End of the French Regime

In the spring of 1760 the French, descending from Montreal, tried to recapture Quebec, but after winning a battle near the city, were driven off by a British squadron. Four months later (September, 1760) three English armies, advancing respectively from Oswego, Quebec and Crown Point, were concentrated before Montreal. Resistance to this overwhelming force was out of the question. The French governor at once surrendered, not only the city, but all of Canada. This practically ended the war, though the treaty of peace was not signed until February 10, 1763, at Paris; this ceded the whole province of Canada to King George III of Great Britain. Thus ended the French régime.

During the years that the French had nominally held the territory in the vicinity of Lake Champlain, the authorities had granted seigniories to favorite nobles and officers, and smaller tracts to others, including much of the land on both sides of the lake. In the present territory of Addison county, however, these grants were not so numerous as in the territory farther north. English and Indian grants to private parties also had been made, extending into the region under consideration.

On the 20th of July, 1764, the British government decided upon the forty-fifth degree of latitude as the boundary line between the provinces of New York and Quebec. And when the French grantees applied for a confirmation of their grants on the lake, it was decided that all such grants south of the said forty-fifth degree were null and void, having been made with no legal right.

The French village of Hocquart, established on the lake shore at Chimney Point, in 1730, had advanced to considerable proportions when its inhabitants fled before the victorious Amherst. In 1749 it was visited by Kalm, the Swedish naturalist, who subsequently says of it: “I found quite a settlement, a stone wind-mill and fort in one, with five or six small cannon mounted; the whole enclosed by embankments. Within the enclosure was a neat church, and through the settlement well cultivated gardens, with some good fruit, as apples, plums, currants, etc.” During the next ten years “these settlements were extended north on the lake some four miles; the remains of old cellars and gardens still to be seen show a more thickly settled street than occupies it now. 1” These buildings were burned by the Mohawks in 1760, and upon their site was begun the first permanent settlement in Addison county.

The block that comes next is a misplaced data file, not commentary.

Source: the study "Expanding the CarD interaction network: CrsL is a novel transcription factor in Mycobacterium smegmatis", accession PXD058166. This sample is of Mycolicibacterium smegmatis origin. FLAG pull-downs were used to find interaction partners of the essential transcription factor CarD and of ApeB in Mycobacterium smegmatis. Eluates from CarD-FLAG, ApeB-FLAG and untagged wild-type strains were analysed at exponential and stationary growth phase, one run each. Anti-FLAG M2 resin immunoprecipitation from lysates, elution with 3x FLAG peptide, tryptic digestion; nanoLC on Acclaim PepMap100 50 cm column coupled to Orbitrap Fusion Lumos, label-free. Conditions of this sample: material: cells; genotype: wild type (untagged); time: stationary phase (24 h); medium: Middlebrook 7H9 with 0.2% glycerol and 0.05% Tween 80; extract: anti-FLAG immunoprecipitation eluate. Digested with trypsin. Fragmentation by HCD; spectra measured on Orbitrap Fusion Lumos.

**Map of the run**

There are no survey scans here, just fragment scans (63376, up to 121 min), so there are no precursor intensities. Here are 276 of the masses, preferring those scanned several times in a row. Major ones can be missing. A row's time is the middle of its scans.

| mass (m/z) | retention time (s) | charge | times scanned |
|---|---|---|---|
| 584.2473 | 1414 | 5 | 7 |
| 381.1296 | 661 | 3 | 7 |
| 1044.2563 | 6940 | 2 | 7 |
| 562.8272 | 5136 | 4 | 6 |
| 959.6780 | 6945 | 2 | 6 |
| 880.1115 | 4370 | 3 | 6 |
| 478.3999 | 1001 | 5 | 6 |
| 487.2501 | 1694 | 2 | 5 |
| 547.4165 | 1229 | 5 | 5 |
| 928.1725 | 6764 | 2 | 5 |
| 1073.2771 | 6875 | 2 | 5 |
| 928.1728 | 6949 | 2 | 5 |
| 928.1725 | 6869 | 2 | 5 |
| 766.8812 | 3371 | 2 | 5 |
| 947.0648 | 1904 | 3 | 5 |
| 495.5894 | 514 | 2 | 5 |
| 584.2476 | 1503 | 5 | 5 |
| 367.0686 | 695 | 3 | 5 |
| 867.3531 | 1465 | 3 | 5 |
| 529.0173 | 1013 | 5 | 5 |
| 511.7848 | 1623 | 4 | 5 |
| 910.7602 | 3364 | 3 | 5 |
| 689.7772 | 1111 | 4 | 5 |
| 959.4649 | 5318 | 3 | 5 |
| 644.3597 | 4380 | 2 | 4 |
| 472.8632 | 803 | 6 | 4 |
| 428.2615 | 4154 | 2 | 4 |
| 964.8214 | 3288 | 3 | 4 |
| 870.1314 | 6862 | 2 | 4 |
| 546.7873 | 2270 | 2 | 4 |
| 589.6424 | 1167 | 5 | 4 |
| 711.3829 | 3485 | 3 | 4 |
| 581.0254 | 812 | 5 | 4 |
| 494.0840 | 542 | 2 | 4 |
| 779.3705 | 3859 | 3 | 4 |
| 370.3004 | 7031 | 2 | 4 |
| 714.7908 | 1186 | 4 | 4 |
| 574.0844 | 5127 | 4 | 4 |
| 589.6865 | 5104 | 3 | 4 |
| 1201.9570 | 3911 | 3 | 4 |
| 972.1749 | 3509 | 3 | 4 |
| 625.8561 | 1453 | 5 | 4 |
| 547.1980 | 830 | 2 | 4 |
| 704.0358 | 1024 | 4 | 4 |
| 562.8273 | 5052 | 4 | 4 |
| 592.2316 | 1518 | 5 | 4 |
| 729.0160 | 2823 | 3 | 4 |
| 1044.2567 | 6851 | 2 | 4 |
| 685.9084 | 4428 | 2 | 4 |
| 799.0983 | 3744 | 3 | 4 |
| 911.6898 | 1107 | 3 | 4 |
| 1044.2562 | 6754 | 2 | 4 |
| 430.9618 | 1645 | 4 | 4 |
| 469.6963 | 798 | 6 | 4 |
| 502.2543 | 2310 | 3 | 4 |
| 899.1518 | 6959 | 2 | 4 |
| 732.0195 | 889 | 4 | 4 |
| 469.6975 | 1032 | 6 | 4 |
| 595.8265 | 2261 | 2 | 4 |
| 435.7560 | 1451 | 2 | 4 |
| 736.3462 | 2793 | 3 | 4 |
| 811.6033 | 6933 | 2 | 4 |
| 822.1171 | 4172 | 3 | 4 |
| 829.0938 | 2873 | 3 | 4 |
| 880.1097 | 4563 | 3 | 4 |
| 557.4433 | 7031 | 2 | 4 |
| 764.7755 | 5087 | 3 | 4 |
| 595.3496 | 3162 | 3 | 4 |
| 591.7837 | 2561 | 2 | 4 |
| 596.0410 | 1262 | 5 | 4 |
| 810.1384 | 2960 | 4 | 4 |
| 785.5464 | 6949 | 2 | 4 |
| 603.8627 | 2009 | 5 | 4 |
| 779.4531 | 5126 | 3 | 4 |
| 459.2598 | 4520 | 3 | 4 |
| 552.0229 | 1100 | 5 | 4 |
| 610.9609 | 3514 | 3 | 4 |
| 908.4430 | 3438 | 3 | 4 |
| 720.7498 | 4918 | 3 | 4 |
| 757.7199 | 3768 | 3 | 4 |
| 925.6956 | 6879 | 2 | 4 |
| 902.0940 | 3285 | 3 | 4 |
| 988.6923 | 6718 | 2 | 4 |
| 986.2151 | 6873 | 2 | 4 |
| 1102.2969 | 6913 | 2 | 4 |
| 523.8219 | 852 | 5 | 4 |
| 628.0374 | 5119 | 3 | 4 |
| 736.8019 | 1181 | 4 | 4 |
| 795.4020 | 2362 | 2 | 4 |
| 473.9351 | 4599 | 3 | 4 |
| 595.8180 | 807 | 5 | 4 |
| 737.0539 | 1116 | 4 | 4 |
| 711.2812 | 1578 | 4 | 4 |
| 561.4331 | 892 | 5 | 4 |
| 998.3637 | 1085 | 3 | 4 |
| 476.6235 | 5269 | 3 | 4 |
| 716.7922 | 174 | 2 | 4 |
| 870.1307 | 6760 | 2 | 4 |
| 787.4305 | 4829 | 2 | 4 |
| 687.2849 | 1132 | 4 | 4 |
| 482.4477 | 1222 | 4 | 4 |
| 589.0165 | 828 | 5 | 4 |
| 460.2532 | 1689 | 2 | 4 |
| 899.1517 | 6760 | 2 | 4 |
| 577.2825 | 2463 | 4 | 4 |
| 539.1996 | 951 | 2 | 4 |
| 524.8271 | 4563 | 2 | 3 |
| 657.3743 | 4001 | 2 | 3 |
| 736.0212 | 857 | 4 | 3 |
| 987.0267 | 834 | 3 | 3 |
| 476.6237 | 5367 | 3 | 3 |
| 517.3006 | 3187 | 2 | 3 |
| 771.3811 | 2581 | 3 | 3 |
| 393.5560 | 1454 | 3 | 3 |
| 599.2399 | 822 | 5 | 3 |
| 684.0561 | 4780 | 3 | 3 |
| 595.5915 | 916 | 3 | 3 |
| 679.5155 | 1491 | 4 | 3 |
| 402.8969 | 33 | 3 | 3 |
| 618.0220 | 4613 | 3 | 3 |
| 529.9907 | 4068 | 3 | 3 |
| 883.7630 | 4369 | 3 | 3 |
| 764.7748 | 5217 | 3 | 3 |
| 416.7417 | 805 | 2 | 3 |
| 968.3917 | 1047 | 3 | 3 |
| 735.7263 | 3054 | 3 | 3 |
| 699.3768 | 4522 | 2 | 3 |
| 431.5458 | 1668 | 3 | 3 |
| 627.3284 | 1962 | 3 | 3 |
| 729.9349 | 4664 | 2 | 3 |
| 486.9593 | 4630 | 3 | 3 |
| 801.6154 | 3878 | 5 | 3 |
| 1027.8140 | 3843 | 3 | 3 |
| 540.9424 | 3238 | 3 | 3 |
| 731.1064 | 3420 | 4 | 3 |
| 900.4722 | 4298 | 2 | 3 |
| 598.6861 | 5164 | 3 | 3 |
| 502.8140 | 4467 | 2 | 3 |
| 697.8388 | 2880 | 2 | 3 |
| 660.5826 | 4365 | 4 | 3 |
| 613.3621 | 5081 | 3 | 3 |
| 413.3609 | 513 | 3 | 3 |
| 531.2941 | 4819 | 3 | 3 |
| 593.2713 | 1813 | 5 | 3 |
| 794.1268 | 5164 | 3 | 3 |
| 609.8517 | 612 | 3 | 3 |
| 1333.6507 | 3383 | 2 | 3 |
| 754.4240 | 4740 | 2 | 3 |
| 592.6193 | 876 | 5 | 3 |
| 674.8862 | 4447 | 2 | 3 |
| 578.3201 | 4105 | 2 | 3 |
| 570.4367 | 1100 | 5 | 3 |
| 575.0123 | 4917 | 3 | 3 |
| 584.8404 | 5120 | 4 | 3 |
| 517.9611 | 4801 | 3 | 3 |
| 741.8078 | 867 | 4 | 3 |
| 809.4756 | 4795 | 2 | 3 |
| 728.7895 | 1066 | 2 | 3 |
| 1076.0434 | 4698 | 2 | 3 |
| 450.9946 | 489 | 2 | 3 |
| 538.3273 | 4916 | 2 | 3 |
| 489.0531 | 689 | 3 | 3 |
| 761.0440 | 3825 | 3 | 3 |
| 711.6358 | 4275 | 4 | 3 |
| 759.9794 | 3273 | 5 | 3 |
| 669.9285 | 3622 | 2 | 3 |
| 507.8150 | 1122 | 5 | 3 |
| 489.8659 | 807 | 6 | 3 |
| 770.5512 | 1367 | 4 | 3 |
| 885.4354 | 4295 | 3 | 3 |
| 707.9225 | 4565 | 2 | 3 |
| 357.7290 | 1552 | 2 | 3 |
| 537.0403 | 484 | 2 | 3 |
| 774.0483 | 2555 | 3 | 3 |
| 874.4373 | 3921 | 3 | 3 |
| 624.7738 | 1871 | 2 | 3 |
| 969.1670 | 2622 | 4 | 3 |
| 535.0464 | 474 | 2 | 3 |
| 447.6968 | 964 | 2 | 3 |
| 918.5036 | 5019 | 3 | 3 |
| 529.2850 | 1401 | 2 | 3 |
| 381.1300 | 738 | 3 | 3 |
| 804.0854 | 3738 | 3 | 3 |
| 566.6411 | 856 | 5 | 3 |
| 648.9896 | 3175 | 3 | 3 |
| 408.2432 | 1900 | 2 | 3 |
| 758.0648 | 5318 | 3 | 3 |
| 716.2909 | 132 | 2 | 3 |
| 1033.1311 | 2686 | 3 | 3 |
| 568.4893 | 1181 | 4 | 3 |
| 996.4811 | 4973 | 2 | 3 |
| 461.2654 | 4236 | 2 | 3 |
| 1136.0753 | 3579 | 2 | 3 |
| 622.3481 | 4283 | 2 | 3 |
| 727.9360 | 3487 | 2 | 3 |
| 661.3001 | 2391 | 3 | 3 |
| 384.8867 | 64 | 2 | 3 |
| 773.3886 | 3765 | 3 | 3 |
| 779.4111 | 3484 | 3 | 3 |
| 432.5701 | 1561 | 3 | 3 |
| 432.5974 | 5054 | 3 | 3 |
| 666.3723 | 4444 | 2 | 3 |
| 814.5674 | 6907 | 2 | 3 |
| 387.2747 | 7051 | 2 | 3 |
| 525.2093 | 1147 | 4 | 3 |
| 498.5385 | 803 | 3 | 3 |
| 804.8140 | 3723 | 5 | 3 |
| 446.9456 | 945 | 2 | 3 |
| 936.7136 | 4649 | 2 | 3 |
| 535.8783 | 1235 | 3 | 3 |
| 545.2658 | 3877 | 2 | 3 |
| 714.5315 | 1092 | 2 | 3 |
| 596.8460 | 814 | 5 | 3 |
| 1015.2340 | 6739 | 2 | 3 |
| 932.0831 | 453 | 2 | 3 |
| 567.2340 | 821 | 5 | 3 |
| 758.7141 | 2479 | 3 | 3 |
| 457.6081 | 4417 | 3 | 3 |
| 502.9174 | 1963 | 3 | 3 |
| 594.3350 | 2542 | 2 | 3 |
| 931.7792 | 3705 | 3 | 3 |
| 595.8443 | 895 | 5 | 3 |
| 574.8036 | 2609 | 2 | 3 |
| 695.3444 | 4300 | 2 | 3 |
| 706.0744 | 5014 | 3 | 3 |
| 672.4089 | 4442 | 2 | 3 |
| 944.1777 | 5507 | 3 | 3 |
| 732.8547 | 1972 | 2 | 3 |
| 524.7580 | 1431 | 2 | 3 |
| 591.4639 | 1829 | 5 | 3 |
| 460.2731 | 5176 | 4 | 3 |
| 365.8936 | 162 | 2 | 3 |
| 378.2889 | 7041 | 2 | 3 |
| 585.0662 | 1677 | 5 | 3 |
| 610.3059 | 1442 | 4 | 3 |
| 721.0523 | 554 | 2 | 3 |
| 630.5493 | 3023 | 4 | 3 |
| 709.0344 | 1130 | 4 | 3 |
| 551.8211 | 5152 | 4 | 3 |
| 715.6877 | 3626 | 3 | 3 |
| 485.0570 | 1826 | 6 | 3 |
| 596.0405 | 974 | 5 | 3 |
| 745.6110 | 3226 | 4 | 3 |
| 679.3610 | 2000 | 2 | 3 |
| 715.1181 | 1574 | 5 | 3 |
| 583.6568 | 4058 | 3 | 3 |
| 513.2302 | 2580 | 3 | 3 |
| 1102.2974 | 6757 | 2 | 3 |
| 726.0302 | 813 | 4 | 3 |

During these long years of war, detachments of both armies were often marched and counter-marched over the territory now included within the limits of Vermont. The rank and file of the American army, too, it must be remembered, were largely made up of those and their descendants who had come to America to woo a living from her virgin soil. With this fact in view it is not strange, then, that not a few, while on the weary march or solitary scout, should mentally mark localities in the charming valley of the Champlain or on the broad intervales of Otter Creek as a site for their future homes. Indeed, such is the preface to the unwritten history of hundreds of Vermont’s most flourishing farms of to-day. It is little wonder, then, that with the dawn of peace, with the country to the north transformed from a hostile to a friendly neighbor, with the fear of the bloody tomahawk and scalping-knife removed, these lands should be eagerly sought by pioneers. But while anticipating the advent of the pioneer settler and the mists that should enshroud the title to his land, let us retrace our steps and take up the thread of our narrative a few years back.


1. Hon. John Strong, in his Gaz., Vol. 1 3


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